I'll try to give a quick tutorial on the necessary steps to do the above chain very conveniently, so that everyone can test the above LHE files. I suppose most people have the relevant tools already but I still try to cover everything. Let me start with the necessary installation steps:
add Branch TrackMerger/tracks Track Track add Branch Calorimeter/towers Tower Tower
as this information is used in the analysis (see github link below).
Main:numberOfEvents = 1000 Beams:frameType = 4 Beams:LHEF = /.../Higgs_hhxx_scalar_nohdecay_100GeV_13TeV.lhe
To fix the decays of the Higgs, you have to add the following to the above pythia input card:
For H→gamma gamma
25:onMode = off 25:onIfMatch = 22 22
For H → ZZ → 4l
25:onMode = off 25:onIfMatch = 23 23 23:onMode = off 23:onIfAny = 11 13 15
Macros for 4l analysis running on delphes samples:
git clone https://github.com/hbprosper/monoHiggs.git
List of plots that can be produced for 4l analysis:
a) Before all the cuts:
 Order the lepton in increasing pT and plot them on the same canvas.
 plots the relative isolation variable of the leptons
b) Then build the Z1 as reported in slide 1 (see References). Plot the Z1 mass . Plots the isolation variable of the leptons not included in the Z1 building. Plots the impact parameter if available.
c) Build the Z2 as pointed in the slide above
d) plots the 4l invariant mass after the full selection and the MET.
e) Plots the same stuff soft signal and background and try to overimpose.
See References for the cuts and a list of Delphes objects and their properties.
Slides of monHiggs+DM analysis results in the four lepton and MET final state:
Preliminary results on gamma gamma and 4muons:
Some summary slides for summary talk by Sacha Nikitenko:
https://cernbox.cern.ch/public.php?service=files&t=645c4898c882aa28434f6b7bd93d9576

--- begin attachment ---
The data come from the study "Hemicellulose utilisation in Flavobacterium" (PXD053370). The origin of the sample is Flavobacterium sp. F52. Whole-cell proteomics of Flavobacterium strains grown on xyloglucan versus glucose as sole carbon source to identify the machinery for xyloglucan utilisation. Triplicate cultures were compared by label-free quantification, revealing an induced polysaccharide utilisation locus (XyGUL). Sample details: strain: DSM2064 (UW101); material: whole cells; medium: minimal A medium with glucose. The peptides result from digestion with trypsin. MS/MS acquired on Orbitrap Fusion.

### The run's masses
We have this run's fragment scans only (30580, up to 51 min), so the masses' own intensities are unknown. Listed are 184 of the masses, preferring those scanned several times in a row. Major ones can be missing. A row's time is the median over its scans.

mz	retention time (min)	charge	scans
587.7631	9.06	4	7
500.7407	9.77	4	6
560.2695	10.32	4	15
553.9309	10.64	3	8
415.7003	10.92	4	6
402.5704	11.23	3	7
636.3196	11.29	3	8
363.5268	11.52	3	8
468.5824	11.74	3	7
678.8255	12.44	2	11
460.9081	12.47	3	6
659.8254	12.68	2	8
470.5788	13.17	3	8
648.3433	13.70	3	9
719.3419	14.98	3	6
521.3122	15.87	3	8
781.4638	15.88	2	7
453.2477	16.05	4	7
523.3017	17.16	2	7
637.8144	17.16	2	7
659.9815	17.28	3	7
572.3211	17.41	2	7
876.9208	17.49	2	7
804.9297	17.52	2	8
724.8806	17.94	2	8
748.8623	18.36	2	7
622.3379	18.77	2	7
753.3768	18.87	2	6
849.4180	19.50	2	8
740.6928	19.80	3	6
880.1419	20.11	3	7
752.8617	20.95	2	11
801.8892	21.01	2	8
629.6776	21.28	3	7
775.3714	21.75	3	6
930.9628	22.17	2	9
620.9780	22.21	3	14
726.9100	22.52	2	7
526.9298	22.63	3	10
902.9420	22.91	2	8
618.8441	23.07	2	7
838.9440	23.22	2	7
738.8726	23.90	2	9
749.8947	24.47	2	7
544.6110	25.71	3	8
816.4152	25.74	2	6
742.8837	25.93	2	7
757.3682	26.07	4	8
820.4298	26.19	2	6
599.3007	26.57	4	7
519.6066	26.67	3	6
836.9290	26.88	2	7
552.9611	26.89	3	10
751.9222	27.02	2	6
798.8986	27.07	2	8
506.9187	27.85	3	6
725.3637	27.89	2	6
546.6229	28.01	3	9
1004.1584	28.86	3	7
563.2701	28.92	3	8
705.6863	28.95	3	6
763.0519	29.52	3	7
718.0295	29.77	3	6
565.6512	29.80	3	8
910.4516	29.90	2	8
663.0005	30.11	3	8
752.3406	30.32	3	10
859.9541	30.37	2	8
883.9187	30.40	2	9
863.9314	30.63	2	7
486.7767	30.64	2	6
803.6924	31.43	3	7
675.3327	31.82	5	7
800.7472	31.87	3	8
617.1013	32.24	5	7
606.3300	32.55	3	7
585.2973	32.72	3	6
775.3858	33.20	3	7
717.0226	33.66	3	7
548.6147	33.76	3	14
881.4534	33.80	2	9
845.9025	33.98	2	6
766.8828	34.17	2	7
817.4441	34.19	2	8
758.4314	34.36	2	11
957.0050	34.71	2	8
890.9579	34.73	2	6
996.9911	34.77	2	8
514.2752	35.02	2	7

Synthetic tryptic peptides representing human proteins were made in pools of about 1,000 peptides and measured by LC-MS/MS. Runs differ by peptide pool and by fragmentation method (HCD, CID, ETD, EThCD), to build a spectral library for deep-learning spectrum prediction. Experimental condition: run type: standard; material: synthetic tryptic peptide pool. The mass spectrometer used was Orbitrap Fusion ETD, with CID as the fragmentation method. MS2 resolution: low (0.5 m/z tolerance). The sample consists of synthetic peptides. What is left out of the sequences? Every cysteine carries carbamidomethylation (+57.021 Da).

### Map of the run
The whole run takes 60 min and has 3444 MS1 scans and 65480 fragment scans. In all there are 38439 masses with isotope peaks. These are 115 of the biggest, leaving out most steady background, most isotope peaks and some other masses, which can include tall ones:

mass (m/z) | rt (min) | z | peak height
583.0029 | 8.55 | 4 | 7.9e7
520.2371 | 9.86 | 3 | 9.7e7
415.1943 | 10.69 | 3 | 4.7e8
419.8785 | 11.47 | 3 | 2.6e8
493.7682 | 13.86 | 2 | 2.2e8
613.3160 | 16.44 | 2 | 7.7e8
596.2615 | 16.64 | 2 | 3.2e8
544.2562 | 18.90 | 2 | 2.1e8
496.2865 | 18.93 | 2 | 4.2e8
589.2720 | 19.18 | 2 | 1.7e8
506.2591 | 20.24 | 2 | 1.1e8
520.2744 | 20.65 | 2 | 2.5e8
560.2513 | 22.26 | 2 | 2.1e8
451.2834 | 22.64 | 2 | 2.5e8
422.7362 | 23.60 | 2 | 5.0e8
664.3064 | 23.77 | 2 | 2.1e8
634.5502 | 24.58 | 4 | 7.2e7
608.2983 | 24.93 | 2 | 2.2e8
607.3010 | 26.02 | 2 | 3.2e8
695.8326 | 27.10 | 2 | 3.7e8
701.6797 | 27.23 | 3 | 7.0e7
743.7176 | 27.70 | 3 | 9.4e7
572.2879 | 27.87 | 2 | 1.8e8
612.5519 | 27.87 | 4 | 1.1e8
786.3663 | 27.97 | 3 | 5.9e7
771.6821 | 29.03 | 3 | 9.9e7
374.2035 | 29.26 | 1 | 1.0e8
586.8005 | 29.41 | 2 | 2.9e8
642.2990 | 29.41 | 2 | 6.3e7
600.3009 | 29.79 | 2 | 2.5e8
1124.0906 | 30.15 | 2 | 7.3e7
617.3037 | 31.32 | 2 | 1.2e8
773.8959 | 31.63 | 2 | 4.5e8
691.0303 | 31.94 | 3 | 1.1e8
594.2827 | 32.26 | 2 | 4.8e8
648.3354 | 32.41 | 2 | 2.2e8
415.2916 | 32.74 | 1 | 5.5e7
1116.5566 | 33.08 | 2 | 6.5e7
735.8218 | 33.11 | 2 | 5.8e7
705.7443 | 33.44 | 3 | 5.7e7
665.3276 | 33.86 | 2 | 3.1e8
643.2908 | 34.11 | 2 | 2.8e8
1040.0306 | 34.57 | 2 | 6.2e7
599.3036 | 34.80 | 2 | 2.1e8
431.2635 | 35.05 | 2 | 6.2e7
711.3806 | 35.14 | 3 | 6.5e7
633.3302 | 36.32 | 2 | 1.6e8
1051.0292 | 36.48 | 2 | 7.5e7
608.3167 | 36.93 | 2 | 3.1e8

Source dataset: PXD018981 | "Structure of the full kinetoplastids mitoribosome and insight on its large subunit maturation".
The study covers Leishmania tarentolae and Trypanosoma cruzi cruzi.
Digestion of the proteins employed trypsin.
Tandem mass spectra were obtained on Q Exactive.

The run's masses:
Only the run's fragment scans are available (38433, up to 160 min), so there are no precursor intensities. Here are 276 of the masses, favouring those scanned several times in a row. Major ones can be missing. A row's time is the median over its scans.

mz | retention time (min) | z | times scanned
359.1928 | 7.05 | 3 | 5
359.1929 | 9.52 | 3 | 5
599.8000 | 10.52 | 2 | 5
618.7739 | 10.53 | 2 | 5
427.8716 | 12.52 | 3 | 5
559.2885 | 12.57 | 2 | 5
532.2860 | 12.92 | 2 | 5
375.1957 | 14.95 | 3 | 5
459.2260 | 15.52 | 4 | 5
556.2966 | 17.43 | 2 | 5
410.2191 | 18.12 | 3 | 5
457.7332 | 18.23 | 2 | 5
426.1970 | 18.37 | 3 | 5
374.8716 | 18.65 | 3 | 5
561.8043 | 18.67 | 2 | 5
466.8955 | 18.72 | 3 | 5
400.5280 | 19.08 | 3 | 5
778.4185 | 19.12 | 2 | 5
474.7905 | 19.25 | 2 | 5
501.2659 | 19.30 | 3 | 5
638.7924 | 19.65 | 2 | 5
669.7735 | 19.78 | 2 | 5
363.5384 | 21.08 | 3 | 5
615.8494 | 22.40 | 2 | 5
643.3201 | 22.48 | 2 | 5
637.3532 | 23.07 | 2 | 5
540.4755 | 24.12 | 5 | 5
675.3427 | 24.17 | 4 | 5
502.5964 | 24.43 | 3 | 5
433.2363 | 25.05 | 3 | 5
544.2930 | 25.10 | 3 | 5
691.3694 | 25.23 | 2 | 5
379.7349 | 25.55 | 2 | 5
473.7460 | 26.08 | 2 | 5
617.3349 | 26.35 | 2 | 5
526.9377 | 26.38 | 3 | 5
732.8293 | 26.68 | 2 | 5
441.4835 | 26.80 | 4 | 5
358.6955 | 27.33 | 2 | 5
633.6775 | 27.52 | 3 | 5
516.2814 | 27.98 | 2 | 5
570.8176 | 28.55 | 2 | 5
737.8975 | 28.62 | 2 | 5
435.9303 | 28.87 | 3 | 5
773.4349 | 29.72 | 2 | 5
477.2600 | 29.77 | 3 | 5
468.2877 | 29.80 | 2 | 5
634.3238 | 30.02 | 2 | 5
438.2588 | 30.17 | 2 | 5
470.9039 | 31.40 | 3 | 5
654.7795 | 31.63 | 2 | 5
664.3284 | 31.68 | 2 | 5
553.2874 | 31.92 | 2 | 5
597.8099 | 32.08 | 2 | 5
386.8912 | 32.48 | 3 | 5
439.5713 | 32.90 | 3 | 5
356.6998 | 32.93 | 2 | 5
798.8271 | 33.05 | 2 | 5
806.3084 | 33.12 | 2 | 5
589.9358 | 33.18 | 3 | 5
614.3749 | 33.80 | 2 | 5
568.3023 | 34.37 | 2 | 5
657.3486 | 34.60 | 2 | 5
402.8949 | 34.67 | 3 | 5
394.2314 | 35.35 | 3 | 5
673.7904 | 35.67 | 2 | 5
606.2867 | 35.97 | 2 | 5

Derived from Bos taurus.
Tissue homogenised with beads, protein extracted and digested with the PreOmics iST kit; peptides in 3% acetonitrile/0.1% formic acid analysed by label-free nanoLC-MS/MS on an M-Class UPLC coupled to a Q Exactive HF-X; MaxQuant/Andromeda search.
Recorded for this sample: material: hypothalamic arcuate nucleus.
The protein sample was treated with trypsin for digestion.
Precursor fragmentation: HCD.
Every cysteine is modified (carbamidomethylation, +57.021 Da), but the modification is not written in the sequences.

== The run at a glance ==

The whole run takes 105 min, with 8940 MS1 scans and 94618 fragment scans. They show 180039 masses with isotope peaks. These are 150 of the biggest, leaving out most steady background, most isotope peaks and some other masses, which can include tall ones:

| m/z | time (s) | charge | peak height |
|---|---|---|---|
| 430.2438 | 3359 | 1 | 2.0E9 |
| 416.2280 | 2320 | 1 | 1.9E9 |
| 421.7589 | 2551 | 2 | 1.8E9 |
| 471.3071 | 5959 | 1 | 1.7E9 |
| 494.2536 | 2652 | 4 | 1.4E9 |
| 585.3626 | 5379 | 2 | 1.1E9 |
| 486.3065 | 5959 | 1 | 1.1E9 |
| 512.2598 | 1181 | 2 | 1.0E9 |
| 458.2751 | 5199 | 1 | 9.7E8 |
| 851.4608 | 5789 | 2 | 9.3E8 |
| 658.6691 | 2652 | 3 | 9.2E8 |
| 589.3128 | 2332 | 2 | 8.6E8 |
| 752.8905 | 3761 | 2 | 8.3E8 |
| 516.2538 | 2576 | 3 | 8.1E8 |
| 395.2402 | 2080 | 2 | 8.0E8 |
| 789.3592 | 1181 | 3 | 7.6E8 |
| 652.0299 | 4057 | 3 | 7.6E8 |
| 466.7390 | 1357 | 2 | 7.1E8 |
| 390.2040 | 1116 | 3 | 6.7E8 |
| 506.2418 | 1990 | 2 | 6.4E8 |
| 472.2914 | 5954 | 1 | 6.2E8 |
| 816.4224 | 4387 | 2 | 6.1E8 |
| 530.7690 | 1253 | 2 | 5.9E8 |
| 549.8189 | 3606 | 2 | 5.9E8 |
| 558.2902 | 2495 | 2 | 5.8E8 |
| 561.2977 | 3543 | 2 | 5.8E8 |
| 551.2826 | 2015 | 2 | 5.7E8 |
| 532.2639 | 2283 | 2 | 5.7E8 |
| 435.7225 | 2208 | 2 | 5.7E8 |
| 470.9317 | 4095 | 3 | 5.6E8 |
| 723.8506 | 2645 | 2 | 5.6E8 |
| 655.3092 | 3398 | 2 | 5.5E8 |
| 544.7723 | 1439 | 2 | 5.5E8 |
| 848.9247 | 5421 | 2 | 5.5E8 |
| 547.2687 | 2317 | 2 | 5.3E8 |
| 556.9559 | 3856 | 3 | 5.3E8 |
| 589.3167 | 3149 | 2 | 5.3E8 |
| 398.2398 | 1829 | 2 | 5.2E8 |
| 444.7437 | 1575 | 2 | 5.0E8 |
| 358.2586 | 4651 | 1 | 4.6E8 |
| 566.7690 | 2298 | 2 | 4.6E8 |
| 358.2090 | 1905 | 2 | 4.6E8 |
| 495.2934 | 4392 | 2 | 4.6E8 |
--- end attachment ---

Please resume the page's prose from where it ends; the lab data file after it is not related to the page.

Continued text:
Tool for statistical analysis by Harrison Prosper:
Daniel: This does not seem to be the standard way ATLAS/CMS set limits, which is based on the frequentistCLs. Why are we not using that one?
Harrison: It seems reasonable to me to favor statistical methods that are wellfounded, by which I mean methods that professional statisticians (rather than amateurs like us) have shown to be sound. Just as people defer to physicists about physics, I think it reasonable to defer to statisticians about statistics. The method implemented in this package is Bayesian, which is wellfounded in this sense. By contrast, CLs is not. Moreover, 1) asymptotic CLs may be overly optimistic when observed counts are low; 2) the ATLAS/CMS method requires performing two fits per toy experiment and therefore requires a rule to deal with nonconverging or bad fits; 3) the use of profile likelihoods, which underlies the ATLAS/CMS method, when there are multiple nuisance parameters in the problem can yield results that may be too optimistic, and 4) worst of all, CLs (when done correctly) is a huge sink of CPU and manpower for computing numbers which, in the end, simply say that nothing was found! Because of the enormous amount of effort consumed computing CLs during Run I, the CMS SUSY group is revisiting the question of whether limit setting using CLs is sensible for Run II. High energy physicists are prone to a “Masters of the Universe” complex, which is manifested in our dismissal of the wisdom of other professionals. Alas, since I am a high energy physicist ipso facto I am prone to some level of arrogance…but I am not so arrogant as to dismiss two and a half centuries of work on statistics in favor of something like CLs! Surely, Laplace, Fisher, Neyman, Bernardo, Berger and dozens more have useful things to teach us?
Daniel: Since you mention the disadvantages of CLs (which certainly are true!), I have to write a few lines to 'defend' it: Bayesian statistics might be mathematically well founded (more than CLs), but scientifically raises the huge issue that one has to put in a prior degree of belief in a theory via $\pi(\sigma)$. From a theoretical point of view, there is no reason why to assume this to be flat, lognormal, spiky or anything else. I could have a model which describes Nature (= the observation) perfectly for one particular parameter setting but completely fails for any other and if my prior is anything different than a deltadistribution, a Bayesian approach will exclude it due to the marginalisation.